Two more high-ranking Al Qaeda operatives cast doubt on whether Zacarias Moussaoui was involved in the Sept. 11, 2001, attacks, with one portraying him as a misfit who refused to follow orders, in testimony Tuesday at his death penalty trial.
The testimony of both was read to the jury, in one case because the witness is a captive whom the U.S. government did not want to appear in court.
One terrorist, identified as Sayf al-Adl, a senior member of Al Qaeda's military committee, stated sometime between Sept. 1, 2001, and late July 2004, that Moussaoui was "a confirmed jihadist but was absolutely not going to take part in the Sept. 11, 2001, mission." The 9/11 Commission reported that the U.S. had recovered from a safehouse in Pakistan a letter written by al-Adl describing the various candidates considered for the Sept. 11 attacks.
The other — Waleed bin Attash, often known simply as Khallad — is considered the mastermind of the 2000 suicide attack on the USS Cole and an early planner of the Sept. 11, 2001, plot. He said he knew of no part that Moussaoui was to have played in the 9/11 attacks. Khallad was captured in April 2003.
Their testimony backs up the claims of Khalid Shaikh Mohammed, chief organizer of the 9/11 attacks. He said in testimony read to the jury Monday that Moussaoui had nothing to do with the plot but was to have been used for a second wave of attacks distinct from Sept. 11.
Moussaoui said for the first time Monday that he was supposed to pilot a fifth plane in the 9/11 plot and attack the White House. He had previously denied a role in 9/11 and claimed to be part of a different plot.
The defense introduced an array of written testimony from these captives that was read to the jurors in an effort to undercut Moussaoui's dramatic testimony Monday that he was to hijack a fifth plane on Sept. 11 and fly it into the White House. His lawyers were trying to undo damage he might have done to himself when he testified against their wishes.
Khallad portrayed Moussaoui as something of a loose cannon during a trip to Malaysia in 2000, where he met members of a radical group affiliated with Al Qaeda. Khallad said Moussaoui breached security measures and Al Qaeda protocol.
For example, he called Khallad daily, despite instructions to call only in an emergency, to the point where Khallad turned his cell phone off.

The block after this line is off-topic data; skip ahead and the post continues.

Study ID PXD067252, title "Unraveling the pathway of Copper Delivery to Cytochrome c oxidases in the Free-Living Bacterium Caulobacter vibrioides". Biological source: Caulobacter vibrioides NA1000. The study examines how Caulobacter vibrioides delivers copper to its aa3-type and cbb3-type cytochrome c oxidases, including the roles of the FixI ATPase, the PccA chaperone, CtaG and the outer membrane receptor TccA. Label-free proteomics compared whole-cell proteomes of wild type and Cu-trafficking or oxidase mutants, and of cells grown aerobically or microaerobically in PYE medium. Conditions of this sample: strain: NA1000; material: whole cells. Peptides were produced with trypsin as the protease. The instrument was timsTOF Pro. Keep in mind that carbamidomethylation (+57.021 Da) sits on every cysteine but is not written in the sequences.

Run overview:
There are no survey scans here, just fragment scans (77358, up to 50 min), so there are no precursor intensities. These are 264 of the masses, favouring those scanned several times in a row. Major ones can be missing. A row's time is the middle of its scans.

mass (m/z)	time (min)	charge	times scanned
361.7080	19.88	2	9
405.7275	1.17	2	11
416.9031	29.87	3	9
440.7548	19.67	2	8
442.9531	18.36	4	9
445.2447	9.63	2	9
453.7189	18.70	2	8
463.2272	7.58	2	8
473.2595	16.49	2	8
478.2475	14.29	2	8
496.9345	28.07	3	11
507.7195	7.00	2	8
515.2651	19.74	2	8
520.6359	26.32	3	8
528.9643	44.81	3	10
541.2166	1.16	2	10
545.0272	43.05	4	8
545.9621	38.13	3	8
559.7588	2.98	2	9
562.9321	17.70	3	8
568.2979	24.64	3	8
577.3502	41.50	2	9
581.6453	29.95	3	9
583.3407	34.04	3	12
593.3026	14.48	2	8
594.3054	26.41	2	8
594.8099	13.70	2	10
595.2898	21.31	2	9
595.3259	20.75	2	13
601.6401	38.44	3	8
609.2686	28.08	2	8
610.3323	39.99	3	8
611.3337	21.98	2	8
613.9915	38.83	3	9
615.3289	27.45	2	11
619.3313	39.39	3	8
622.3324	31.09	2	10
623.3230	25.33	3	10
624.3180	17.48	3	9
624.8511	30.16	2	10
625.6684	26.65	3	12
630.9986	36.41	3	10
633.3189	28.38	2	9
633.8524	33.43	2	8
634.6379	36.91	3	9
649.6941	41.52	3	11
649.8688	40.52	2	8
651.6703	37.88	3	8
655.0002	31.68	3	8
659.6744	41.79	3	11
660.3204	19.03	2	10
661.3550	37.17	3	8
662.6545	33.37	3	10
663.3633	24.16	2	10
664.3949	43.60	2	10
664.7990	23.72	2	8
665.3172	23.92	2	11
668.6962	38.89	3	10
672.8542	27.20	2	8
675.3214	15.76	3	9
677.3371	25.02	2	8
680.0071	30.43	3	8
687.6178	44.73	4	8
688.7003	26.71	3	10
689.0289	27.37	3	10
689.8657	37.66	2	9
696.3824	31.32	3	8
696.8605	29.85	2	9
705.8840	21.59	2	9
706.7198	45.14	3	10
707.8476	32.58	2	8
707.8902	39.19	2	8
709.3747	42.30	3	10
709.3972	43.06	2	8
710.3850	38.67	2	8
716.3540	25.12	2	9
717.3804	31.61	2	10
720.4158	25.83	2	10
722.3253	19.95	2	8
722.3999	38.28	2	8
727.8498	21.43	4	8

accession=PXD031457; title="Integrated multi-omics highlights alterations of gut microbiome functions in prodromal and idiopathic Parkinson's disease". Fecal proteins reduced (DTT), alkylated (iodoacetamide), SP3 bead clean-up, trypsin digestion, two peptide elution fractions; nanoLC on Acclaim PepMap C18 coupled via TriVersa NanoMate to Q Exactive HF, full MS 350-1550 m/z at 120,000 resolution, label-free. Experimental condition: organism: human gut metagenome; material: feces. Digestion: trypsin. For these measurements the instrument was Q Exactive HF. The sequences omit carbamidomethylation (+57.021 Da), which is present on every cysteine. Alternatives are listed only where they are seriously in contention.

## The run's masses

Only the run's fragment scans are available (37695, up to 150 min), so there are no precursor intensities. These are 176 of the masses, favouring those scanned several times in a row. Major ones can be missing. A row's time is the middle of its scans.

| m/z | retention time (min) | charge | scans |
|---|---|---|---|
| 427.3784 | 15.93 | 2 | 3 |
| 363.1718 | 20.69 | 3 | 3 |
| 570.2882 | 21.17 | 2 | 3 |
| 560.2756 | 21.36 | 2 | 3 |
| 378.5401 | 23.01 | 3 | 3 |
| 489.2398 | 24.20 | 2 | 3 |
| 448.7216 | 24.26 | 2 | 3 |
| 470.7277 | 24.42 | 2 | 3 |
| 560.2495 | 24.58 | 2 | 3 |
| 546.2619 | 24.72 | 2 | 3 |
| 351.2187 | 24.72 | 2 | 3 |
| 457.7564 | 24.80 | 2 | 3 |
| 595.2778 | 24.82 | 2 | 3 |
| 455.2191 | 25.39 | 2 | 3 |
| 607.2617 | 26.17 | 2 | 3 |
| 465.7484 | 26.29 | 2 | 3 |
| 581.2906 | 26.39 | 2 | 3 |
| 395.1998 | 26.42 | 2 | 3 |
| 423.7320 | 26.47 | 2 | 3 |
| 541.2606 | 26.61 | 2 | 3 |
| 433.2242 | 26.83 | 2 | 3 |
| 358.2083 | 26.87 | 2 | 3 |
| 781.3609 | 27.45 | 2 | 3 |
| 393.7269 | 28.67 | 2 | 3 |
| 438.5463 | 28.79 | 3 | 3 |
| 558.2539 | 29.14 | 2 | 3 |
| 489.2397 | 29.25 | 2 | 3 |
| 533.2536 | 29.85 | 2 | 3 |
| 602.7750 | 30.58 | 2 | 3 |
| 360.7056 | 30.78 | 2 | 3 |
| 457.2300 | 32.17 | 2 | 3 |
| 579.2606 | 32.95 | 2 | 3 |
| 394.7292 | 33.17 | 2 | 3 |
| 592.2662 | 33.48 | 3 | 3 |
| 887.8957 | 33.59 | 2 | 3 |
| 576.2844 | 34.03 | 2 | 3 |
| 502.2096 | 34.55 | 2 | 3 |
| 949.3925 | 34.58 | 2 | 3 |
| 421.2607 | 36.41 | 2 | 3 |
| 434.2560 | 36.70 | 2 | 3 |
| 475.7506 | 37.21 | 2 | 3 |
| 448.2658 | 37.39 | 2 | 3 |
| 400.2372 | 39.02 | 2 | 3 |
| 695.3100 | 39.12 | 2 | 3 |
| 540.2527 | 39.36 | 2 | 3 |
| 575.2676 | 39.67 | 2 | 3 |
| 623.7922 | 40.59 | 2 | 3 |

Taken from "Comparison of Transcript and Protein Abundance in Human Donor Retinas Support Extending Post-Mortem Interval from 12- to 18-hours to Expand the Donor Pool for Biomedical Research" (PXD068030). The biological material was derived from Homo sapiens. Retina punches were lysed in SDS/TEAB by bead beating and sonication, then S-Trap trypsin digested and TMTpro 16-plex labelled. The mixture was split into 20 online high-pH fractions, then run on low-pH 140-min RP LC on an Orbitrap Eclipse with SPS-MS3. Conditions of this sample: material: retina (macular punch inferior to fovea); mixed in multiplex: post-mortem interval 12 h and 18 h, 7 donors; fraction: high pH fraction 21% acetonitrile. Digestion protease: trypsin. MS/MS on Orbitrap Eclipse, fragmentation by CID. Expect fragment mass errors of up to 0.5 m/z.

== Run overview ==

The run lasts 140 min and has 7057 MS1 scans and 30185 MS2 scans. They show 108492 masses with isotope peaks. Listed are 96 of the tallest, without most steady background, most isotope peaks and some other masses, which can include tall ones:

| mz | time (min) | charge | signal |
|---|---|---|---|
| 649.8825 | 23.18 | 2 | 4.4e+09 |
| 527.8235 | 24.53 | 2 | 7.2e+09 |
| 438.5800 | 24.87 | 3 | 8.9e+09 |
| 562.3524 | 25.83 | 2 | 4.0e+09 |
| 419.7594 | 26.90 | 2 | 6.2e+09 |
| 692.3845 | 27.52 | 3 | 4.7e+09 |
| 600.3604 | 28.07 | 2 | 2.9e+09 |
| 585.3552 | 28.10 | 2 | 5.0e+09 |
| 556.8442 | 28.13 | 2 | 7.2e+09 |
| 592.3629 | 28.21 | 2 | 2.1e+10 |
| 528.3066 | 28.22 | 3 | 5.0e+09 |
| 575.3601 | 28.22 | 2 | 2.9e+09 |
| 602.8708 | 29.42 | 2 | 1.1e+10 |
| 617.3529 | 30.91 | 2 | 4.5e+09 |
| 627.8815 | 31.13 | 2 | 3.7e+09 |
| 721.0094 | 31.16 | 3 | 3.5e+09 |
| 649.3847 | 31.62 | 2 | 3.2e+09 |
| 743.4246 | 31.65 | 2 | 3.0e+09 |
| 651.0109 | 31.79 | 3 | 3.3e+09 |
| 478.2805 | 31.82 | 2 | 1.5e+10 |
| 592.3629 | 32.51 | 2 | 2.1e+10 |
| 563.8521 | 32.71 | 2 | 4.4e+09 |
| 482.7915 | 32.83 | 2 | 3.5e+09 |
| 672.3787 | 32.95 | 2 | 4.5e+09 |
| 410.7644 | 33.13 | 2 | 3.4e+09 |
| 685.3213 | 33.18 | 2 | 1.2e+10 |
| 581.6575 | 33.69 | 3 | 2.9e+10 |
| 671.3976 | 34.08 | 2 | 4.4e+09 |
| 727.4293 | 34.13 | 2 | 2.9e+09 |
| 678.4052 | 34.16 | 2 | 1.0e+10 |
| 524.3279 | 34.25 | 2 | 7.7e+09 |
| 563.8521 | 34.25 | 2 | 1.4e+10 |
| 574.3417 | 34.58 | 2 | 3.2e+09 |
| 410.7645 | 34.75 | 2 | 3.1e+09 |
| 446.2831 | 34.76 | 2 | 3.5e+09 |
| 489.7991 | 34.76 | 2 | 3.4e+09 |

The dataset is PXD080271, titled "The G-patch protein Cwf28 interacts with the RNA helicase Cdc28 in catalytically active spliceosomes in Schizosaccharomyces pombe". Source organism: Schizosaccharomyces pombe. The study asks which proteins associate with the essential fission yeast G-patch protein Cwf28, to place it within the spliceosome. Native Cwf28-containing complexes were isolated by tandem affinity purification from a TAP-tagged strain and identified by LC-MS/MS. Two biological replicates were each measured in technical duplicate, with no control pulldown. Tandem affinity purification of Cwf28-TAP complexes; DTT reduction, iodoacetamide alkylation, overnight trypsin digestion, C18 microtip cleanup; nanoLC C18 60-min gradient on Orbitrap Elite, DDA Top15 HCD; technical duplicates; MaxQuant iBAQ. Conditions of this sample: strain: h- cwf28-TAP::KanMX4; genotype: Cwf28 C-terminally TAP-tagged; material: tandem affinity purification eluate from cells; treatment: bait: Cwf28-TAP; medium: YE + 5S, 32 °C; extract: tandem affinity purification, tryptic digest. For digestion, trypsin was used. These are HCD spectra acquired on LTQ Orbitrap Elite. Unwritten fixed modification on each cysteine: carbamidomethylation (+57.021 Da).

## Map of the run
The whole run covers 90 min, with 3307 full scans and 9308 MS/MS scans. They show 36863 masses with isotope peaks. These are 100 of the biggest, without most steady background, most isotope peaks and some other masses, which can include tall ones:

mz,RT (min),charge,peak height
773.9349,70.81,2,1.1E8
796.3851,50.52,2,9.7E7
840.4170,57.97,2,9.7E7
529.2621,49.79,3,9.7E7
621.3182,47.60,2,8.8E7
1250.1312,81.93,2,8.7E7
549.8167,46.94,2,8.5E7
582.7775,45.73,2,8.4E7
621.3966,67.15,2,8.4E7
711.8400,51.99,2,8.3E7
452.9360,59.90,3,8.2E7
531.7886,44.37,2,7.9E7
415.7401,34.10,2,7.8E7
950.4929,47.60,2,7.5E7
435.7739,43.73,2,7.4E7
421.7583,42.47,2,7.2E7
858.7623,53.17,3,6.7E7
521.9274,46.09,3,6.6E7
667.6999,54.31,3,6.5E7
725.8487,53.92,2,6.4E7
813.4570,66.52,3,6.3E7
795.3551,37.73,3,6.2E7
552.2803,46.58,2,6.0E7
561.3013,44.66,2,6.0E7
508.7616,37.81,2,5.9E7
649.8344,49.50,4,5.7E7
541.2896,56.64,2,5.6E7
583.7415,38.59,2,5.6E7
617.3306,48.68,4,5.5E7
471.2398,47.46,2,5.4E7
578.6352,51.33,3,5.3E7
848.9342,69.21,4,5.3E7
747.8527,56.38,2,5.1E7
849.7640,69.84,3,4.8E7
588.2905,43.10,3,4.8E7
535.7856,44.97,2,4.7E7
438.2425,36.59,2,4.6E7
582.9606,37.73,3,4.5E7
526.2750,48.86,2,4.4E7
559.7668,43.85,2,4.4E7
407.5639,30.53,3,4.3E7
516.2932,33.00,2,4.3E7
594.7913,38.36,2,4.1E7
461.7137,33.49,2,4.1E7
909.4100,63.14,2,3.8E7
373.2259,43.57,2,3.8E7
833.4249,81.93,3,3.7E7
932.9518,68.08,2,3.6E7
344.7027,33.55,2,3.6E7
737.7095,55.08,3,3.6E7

Another witness, Mustafa Ahmed al-Hawsawi, who served as a paymaster and facilitator for the Sept. 11 operation from his post in Dubai, United Arab Emirates, said he had seen Moussaoui at an Al Qaeda guesthouse in Kandahar, Afghanistan, in the first half of 2001, but was never introduced to him or conducted operations with him.
Al-Hawsawi said he provided money and tickets to four of the Sept. 11 hijackers and to a fifth man, identified as Muhammed al-Qahtani, who was to be a hijacker but was denied entry to the United States before Sept. 11 in Orlando, Fla.
In the written statement, Al-Hawsawi quoted Khalid Shaikh Mohammed as describing al-Qahtani as the last hijacker for the mission who would "complete the group."
Thus it appeared al-Qahtani was the so-called missing 20th hijacker of Sept. 11, a role the government initially thought Moussaoui was to have played before his arrest a month earlier.
Also Tuesday, defense attorney Alan Yamamoto read a summary of three Federal Aviation Administration intelligence reports on hijacking from the late 1990s and 2000, reports that concluded a hijacked airliner could be flown into a building or national landmark in the U.S. However, this was "viewed as an option of last resort."
The FAA had reports of questionable reliability that Usama bin Laden had discussed suicide hijackings and had discussed hijacking a U.S. air carrier in an effort to free imprisoned Egyptian cleric Omar Abdel Rahman.
But the reports concluded that crashing a jetliner into a building appeared to be an unlikely option for the goal of winning Rahman's release because it offered no time to negotiate.
The FAA was more concerned that bin Laden might try to hijack a U.S. carrier and take the American passengers as hostages to Afghanistan to deter a U.S. military strike there.
Last year, when he pleaded guilty, Moussaoui had said his plot to hijack a 747 and fly it into the White House was if the U.S. refused to release Rahman.
Moussaoui's testimony Monday that he was part of the 9/11 plot along with would-be shoe-bomber Richard Reid flew in the face of his previous denials that he had any role in the Sept. 11 attacks that killed nearly 3,000 people.
Moussaoui is the only person in this country charged in the Sept. 11 attacks, during which hijackers crashed passenger jetliners into New York's World Trade Center, the Pentagon and a field in Pennsylvania. Mohammed is in custody abroad in undisclosed circumstances, having been interrogated but not yet charged.
Even prosecutors are not alleging a direct role for Moussaoui in the 9/11 plot. Instead, they argue that Moussaoui allowed the Sept. 11 plot to go forward by lying about his al-Qaida membership and his true plans when federal agents arrested him in August 2001.
Moussaoui's defense attorneys, in their opening arguments, suggested Moussaoui may prefer execution, which he would see as martyrdom, to life in prison. He isn't cooperating with his court-appointed attorneys.
In his testimony, Mohammed said the plane that crashed in a Pennsylvania field on Sept. 11 after passengers rebelled against the hijackers was to have targeted the U.S. Capitol. There has been ongoing debate about whether the plane was headed for the Capitol or the White House.
Because Moussaoui has already pleaded, the jury must only determine his sentence: death or life in prison. To obtain the death penalty, prosecutors must prove that Moussaoui's actions resulted in at least one death on Sept. 11.